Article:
Being a successful musician is a lot like being a trauma room physician. You need to collaborate harmoniously with others, practice a lot and perform expertly in real time.
One might think that performing on some of the world’s largest stages and at high-profile venues like the White House is nothing like working in a tight space in a hospital emergency room. One involves art, the other science; one happens in public, the other behind closed doors; one appears beautiful and clean, the other can be messy and bloody. But the two actually have a lot in common.
Dr. Tal Patalon, the head of Kahn Sagol Maccabi (KSM), the Research and Innovation Center of the Israeli HMO Maccabi Healthcare Services, highlighted this when she hosted Grammy Award-winning violinist, producer and UN Goodwill Ambassador of Music Miri Ben-Ari on her podcast, “A Matter of Life and Death.”
“It is as though I am meditating on the highest frequency when I am in front of a live audience,” Ben-Ari said. “It is like an out-of-body experience.”
Patalon, an active clinician specializing in family and emergency medicine, said, “The same thing happens to me when a patient comes in. Every decision is one of life and death. You have to be in the moment. You have to give your everything to perform at your max.”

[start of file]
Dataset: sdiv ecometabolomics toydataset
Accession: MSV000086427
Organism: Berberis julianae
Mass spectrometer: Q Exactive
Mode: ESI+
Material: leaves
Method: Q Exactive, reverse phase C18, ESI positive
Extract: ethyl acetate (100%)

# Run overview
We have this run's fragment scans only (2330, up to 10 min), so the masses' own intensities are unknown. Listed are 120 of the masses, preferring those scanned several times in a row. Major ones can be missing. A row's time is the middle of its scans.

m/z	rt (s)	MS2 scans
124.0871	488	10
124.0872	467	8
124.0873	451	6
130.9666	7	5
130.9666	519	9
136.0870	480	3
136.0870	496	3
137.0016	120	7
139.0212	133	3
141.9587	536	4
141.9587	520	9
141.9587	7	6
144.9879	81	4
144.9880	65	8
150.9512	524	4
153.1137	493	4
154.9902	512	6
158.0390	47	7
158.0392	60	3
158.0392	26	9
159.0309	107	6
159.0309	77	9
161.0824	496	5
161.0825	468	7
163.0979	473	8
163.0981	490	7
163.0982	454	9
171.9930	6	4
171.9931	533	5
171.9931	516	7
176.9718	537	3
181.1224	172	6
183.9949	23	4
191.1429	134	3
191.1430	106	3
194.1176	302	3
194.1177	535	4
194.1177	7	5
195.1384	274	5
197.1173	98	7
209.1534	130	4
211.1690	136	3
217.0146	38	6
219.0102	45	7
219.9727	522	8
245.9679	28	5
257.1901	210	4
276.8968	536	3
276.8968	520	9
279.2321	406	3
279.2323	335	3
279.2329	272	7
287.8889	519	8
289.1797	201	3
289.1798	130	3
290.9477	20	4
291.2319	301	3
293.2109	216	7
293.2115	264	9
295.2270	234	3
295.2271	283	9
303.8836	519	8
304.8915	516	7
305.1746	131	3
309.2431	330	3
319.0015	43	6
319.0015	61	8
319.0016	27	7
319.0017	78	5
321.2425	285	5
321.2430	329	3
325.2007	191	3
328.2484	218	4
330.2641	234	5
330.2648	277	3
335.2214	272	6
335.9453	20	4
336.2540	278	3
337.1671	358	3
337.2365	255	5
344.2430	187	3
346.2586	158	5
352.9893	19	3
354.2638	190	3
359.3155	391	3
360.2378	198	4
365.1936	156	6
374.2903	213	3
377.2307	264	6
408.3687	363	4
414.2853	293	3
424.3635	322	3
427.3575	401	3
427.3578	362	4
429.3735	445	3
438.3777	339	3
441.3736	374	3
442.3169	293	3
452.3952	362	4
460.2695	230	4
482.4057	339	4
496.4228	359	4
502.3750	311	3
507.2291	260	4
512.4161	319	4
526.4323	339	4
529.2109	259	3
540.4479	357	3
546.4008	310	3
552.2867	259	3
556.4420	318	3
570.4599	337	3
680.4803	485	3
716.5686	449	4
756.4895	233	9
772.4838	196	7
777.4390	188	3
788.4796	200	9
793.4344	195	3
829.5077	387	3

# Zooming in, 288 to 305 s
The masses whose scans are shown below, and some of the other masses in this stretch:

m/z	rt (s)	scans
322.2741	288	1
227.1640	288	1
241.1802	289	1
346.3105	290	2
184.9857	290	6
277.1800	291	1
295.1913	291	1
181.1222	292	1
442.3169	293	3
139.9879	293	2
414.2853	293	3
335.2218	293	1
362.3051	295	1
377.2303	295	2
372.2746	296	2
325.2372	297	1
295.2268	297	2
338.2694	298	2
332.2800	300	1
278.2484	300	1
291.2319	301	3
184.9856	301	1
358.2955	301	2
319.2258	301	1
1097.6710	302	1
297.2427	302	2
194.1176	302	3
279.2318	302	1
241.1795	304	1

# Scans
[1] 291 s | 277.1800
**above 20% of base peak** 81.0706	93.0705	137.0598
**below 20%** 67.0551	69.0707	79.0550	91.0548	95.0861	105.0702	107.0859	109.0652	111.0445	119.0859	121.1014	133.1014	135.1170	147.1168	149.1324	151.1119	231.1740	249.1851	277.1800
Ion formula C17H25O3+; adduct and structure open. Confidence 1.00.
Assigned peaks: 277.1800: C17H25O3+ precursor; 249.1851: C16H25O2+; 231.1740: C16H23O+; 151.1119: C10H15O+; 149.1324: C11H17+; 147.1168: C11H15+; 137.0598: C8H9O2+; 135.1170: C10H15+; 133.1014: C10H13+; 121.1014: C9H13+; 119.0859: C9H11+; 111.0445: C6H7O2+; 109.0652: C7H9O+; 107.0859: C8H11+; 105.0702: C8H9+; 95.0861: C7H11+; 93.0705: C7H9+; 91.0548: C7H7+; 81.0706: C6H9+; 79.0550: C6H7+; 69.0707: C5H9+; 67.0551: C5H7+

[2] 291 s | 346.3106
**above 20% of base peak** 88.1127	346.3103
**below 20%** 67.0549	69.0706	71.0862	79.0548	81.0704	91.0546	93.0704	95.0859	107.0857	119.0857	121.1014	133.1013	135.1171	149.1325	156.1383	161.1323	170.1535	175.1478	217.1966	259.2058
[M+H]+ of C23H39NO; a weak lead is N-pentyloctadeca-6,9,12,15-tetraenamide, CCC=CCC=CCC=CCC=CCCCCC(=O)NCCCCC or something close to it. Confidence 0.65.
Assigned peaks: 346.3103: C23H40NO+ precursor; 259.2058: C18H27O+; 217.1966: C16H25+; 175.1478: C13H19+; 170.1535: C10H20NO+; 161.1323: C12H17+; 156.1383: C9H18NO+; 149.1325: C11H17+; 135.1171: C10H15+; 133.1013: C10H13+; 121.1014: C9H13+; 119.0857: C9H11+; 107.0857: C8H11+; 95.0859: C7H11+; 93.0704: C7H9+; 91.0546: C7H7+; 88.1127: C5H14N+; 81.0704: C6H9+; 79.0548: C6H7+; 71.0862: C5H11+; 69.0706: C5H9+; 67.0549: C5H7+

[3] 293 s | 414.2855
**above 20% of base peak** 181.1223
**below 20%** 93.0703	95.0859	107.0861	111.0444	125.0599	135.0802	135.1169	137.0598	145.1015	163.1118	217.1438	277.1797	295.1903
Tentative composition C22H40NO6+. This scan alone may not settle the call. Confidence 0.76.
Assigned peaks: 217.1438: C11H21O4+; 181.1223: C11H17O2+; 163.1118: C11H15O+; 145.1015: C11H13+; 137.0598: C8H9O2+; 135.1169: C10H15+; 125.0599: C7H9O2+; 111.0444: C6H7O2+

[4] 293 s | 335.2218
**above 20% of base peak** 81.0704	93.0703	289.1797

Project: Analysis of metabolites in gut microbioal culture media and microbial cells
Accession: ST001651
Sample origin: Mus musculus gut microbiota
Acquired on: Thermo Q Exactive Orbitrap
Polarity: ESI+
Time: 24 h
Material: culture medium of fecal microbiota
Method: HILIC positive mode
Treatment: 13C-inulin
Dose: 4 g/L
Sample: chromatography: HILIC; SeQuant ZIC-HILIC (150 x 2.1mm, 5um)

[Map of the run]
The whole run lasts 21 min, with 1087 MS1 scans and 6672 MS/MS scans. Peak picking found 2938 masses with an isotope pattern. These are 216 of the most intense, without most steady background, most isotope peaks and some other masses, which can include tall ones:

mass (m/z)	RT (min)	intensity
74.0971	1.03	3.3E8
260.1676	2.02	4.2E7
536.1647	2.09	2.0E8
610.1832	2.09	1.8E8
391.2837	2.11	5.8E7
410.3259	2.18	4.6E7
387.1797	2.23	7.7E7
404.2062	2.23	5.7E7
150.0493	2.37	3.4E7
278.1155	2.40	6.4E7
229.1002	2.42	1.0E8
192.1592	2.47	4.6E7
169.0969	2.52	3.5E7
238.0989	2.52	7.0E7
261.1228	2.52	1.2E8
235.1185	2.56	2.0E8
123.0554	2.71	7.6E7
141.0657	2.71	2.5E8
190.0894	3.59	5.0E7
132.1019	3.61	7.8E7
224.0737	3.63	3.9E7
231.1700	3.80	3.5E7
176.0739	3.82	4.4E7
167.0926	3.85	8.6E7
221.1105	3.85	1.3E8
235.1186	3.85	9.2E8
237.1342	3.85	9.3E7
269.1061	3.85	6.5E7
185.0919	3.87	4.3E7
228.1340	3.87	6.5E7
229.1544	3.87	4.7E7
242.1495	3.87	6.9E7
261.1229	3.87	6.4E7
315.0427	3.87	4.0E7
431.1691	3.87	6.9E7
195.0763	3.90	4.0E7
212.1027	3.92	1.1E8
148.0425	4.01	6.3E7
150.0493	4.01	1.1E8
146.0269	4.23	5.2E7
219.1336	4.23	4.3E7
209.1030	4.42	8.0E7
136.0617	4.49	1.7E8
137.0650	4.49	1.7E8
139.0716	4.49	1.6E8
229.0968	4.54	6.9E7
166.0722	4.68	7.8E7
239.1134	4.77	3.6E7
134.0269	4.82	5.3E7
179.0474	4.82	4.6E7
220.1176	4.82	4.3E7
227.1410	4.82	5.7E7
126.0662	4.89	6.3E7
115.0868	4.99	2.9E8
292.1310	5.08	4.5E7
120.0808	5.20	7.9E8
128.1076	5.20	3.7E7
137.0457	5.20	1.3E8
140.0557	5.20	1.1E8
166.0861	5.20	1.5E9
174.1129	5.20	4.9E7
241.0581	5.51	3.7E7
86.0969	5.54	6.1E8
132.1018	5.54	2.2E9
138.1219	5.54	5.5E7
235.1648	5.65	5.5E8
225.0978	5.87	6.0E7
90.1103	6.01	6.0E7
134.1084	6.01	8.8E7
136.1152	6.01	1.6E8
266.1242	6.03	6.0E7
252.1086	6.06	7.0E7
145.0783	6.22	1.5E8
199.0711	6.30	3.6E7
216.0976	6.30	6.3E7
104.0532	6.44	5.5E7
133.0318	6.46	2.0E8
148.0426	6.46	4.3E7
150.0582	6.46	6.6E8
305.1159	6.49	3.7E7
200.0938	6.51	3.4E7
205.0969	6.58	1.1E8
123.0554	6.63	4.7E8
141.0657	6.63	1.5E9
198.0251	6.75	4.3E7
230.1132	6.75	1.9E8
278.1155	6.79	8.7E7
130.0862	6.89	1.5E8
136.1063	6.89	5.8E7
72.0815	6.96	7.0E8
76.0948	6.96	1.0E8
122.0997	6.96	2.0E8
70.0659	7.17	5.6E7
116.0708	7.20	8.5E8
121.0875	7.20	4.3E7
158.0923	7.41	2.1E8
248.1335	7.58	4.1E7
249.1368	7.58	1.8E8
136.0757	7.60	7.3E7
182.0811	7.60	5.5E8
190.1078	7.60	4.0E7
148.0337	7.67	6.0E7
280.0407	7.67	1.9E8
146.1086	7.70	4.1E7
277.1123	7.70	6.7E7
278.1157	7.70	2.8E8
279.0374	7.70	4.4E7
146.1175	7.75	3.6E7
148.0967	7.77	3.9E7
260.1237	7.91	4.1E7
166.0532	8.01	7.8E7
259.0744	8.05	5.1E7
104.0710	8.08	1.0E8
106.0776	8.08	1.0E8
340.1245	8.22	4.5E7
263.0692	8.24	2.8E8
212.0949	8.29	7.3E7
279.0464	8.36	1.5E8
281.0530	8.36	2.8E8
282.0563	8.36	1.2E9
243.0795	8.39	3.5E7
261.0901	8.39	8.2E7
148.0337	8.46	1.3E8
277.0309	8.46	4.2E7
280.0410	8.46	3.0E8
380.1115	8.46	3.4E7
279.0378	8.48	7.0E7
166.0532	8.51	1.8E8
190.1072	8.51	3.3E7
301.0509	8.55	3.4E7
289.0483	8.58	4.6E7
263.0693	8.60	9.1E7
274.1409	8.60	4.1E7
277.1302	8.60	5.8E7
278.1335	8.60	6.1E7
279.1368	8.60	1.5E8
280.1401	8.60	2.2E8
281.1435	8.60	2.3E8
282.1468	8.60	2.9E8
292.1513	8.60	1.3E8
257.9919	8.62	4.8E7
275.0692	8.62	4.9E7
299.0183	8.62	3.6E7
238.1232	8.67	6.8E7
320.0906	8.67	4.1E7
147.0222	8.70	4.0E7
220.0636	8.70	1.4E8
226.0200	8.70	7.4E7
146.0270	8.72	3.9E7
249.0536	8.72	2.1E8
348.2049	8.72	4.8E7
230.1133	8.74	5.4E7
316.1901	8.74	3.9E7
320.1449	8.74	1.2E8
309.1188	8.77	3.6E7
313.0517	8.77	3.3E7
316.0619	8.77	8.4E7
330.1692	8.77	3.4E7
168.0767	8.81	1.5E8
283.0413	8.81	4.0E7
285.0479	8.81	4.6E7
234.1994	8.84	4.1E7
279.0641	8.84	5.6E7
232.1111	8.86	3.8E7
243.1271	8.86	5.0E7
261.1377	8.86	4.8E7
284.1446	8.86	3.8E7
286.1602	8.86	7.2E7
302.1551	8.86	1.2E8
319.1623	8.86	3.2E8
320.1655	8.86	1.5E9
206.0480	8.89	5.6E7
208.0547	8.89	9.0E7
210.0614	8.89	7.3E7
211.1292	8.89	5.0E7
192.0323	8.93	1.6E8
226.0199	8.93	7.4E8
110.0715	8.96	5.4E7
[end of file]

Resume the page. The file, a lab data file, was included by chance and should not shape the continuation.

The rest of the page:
Musical trendsetter Ben-Ari has brought the violin to the fore in commercial pop music, collaborating with artists including John Legend, Alicia Keys, Janet Jackson and Jay Z.
The unusual and popular podcast — now in its third season, but the first in English — is an opportunity for Patalon to talk with thought leaders from a wide variety of backgrounds and fields, including medicine, academia, technology and the corporate world, and she brings to listeners unusual conversations that wind their way from the esoteric to the profound. Recent guests on the program have included astrophysicist Avi Loeb, former Mossad chief Yossi Cohen, and psychologist and happiness expert Tal Ben-Shahar.
KSM has unique access to Maccabi’s professional medical data and conducts medical research, helping scientists, tech companies and entrepreneurs through various partnerships; uses a unique cloud-based platform that relies in part on AI technology; operates a bio-bank with over 1 million biological samples that assist companies in genetic sequencing and genetic research; and supports a range of other big data and clinical research projects.
Patalon thinks broadly, seeking inspiration from all corners.
Born in Tel Aviv, violinist Ben-Ari, 44, grew up playing classical music and at one point studied under the legendary Israeli violinist Isaac Stern.
“But something switched for me when I heard a recording of Charlie Parker,” Ben-Ari said. “He wasn’t playing the saxophone; he was talking to it. I wanted to do that with the violin. So I studied jazz in the United States and played with the best.”
Ben-Ari, who remained in the United States and lives in New Jersey, felt she was finally in her zone. “Now I could do me. I could integrate, harmonize and collaborate,” she said.
Over the past two years, Ben-Ari has branched out even further by working with African artists such as Nigerian producer Young D and Tanzanian superstar Diamond Platumz, who plays bongo flava — a melange of American hip hop and traditional Tanzanian styles.